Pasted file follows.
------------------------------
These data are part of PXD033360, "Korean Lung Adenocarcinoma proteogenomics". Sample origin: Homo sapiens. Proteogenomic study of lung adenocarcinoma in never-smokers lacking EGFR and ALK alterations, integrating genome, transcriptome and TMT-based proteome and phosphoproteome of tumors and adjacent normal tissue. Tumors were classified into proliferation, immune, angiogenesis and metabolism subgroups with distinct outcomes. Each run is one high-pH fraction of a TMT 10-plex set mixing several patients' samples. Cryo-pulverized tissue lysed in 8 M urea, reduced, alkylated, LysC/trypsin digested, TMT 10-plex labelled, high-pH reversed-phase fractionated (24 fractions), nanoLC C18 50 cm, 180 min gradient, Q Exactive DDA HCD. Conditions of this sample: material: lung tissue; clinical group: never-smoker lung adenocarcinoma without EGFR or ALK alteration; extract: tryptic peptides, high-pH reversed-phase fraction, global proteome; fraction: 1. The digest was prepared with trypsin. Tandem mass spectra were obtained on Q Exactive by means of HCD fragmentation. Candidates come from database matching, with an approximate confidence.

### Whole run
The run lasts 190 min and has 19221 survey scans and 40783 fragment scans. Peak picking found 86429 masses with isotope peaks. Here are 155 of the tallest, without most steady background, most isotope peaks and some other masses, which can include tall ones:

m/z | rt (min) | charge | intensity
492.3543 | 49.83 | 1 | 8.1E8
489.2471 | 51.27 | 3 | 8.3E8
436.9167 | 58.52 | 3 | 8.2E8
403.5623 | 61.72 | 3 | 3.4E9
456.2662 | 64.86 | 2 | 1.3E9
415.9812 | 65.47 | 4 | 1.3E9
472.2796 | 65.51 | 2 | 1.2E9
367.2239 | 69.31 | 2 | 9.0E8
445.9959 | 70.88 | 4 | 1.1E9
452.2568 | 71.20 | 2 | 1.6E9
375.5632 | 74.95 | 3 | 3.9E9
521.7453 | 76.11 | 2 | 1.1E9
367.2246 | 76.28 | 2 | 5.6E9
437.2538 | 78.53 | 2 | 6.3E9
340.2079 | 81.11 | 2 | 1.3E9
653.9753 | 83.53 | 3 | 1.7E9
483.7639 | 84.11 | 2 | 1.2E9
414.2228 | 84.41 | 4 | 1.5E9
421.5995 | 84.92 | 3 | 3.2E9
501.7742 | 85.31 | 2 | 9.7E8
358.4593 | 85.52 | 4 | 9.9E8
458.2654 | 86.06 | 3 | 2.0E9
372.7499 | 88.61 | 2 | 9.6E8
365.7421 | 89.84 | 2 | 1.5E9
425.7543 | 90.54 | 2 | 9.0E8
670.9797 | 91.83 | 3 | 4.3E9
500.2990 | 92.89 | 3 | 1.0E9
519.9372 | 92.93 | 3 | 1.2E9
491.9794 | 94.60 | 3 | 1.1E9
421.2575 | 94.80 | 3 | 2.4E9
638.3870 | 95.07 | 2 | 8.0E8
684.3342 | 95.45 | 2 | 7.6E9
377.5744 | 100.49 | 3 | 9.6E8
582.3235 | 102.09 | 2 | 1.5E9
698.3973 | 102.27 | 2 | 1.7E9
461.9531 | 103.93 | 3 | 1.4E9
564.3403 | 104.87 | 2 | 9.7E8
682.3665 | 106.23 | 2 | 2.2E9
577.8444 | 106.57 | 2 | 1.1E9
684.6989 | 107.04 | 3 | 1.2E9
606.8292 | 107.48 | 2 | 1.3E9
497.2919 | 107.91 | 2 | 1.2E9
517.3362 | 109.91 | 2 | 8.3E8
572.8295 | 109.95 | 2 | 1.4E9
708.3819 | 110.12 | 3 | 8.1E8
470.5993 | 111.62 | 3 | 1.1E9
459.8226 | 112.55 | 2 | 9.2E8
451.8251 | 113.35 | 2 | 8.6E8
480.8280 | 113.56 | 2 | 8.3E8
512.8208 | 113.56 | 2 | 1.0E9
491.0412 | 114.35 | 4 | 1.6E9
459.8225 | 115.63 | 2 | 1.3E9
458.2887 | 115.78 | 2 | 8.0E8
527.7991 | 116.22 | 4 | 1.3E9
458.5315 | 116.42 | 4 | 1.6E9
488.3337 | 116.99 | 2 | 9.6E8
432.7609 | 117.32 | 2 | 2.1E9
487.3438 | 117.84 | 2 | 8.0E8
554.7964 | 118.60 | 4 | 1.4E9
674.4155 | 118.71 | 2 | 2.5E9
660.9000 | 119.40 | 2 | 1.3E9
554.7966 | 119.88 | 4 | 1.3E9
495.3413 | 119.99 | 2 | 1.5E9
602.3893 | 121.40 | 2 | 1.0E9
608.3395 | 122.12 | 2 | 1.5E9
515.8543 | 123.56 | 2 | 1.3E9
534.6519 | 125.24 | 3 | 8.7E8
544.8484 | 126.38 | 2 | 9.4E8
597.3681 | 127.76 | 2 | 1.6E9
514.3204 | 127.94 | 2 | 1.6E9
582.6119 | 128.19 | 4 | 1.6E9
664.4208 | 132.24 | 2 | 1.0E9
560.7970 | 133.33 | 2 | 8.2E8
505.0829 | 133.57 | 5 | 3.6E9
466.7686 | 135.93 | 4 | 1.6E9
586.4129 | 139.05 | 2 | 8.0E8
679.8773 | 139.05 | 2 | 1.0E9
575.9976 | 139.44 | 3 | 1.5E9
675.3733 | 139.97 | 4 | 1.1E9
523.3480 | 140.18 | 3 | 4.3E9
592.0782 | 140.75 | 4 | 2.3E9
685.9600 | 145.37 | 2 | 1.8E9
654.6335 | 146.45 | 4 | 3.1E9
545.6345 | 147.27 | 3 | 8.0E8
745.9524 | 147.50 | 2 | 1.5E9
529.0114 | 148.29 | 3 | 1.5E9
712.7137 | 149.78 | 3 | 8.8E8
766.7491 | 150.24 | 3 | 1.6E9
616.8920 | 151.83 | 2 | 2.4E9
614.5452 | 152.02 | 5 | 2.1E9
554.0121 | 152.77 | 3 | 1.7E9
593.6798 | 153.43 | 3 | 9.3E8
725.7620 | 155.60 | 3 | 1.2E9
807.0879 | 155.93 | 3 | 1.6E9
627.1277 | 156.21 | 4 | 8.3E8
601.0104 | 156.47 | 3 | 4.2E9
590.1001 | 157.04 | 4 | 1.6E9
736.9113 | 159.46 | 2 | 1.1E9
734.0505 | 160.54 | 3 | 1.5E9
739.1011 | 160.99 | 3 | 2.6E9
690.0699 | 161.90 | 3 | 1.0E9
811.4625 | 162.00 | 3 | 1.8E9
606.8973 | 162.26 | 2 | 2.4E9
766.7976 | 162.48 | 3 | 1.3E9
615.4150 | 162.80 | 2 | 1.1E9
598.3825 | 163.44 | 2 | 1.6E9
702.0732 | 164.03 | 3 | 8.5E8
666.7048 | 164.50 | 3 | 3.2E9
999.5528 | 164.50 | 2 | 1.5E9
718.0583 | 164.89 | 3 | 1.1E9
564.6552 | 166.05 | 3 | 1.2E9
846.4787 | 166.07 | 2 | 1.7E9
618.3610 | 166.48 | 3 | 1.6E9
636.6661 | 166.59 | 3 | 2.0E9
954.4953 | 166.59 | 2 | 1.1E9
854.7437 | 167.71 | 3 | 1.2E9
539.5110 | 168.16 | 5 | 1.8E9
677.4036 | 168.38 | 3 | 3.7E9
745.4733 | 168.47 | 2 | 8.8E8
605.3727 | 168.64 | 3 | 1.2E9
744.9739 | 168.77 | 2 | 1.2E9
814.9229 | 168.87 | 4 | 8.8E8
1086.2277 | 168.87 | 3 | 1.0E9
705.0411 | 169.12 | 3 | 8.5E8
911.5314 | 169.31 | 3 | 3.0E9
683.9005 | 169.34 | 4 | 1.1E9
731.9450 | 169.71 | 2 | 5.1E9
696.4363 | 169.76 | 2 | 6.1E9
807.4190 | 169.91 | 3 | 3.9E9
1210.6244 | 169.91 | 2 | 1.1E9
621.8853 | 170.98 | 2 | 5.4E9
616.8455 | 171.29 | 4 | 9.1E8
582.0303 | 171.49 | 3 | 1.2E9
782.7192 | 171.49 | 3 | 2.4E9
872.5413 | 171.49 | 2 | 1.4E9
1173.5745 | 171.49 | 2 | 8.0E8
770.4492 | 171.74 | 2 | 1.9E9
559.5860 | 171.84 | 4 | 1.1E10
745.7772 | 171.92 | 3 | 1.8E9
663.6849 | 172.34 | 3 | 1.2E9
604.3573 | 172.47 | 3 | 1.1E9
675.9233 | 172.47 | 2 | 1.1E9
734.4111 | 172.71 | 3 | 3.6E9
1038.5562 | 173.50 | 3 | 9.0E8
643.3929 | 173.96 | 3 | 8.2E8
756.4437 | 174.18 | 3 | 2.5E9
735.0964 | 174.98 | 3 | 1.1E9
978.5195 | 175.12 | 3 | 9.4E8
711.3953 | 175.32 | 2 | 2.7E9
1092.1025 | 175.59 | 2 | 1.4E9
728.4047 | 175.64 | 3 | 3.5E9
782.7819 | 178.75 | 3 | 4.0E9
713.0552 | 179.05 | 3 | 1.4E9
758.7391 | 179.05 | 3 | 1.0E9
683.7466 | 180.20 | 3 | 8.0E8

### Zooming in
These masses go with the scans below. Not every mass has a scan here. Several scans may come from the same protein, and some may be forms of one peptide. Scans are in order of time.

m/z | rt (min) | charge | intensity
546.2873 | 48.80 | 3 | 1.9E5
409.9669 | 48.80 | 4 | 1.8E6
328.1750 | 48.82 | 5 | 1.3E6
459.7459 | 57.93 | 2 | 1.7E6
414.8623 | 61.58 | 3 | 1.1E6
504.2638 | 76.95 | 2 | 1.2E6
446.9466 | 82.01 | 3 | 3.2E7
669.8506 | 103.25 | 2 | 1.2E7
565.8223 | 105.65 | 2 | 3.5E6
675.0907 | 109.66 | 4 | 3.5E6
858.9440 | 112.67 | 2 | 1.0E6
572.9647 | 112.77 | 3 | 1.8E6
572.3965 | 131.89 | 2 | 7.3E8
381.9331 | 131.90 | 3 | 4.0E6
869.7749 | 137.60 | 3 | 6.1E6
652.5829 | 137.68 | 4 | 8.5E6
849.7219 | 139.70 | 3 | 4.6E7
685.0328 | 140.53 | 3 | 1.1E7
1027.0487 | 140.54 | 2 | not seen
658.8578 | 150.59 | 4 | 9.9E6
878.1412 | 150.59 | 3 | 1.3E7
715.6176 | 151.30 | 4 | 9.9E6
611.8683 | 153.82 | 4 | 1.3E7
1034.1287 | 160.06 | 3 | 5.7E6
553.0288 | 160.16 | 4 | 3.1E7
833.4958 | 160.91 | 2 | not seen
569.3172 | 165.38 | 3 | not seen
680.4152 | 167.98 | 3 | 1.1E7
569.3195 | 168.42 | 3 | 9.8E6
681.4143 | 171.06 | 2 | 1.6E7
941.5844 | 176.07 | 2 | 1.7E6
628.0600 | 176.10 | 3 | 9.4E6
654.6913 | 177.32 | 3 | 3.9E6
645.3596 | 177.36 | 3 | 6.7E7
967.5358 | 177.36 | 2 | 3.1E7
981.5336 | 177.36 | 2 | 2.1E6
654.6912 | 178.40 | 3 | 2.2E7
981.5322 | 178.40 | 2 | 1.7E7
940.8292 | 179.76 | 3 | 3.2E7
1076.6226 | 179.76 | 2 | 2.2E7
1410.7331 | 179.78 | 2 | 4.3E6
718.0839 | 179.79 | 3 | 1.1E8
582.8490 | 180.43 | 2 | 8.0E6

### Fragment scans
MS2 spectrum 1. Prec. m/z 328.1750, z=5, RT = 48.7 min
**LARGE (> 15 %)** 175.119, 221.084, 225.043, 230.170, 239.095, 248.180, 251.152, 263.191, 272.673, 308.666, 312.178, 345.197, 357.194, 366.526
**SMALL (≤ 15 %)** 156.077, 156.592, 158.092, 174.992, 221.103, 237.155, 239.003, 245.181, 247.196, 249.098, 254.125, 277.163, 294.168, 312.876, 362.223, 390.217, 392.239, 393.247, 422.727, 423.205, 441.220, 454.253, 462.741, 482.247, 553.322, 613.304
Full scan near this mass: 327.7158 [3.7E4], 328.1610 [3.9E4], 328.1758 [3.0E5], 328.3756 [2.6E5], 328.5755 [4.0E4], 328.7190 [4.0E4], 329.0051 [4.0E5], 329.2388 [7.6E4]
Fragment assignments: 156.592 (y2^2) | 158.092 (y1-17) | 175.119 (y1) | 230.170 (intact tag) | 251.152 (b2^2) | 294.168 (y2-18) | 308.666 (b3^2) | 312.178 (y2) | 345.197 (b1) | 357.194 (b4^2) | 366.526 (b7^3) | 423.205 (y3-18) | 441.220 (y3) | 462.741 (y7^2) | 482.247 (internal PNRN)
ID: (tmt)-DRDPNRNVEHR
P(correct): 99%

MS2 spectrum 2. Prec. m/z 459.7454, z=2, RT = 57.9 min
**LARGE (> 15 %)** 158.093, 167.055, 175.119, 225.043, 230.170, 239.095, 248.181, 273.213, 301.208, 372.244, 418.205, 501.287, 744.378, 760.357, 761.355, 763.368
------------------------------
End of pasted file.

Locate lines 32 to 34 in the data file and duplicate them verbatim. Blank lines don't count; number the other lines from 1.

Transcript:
519.9372 | 92.93 | 3 | 1.2E9
491.9794 | 94.60 | 3 | 1.1E9
421.2575 | 94.80 | 3 | 2.4E9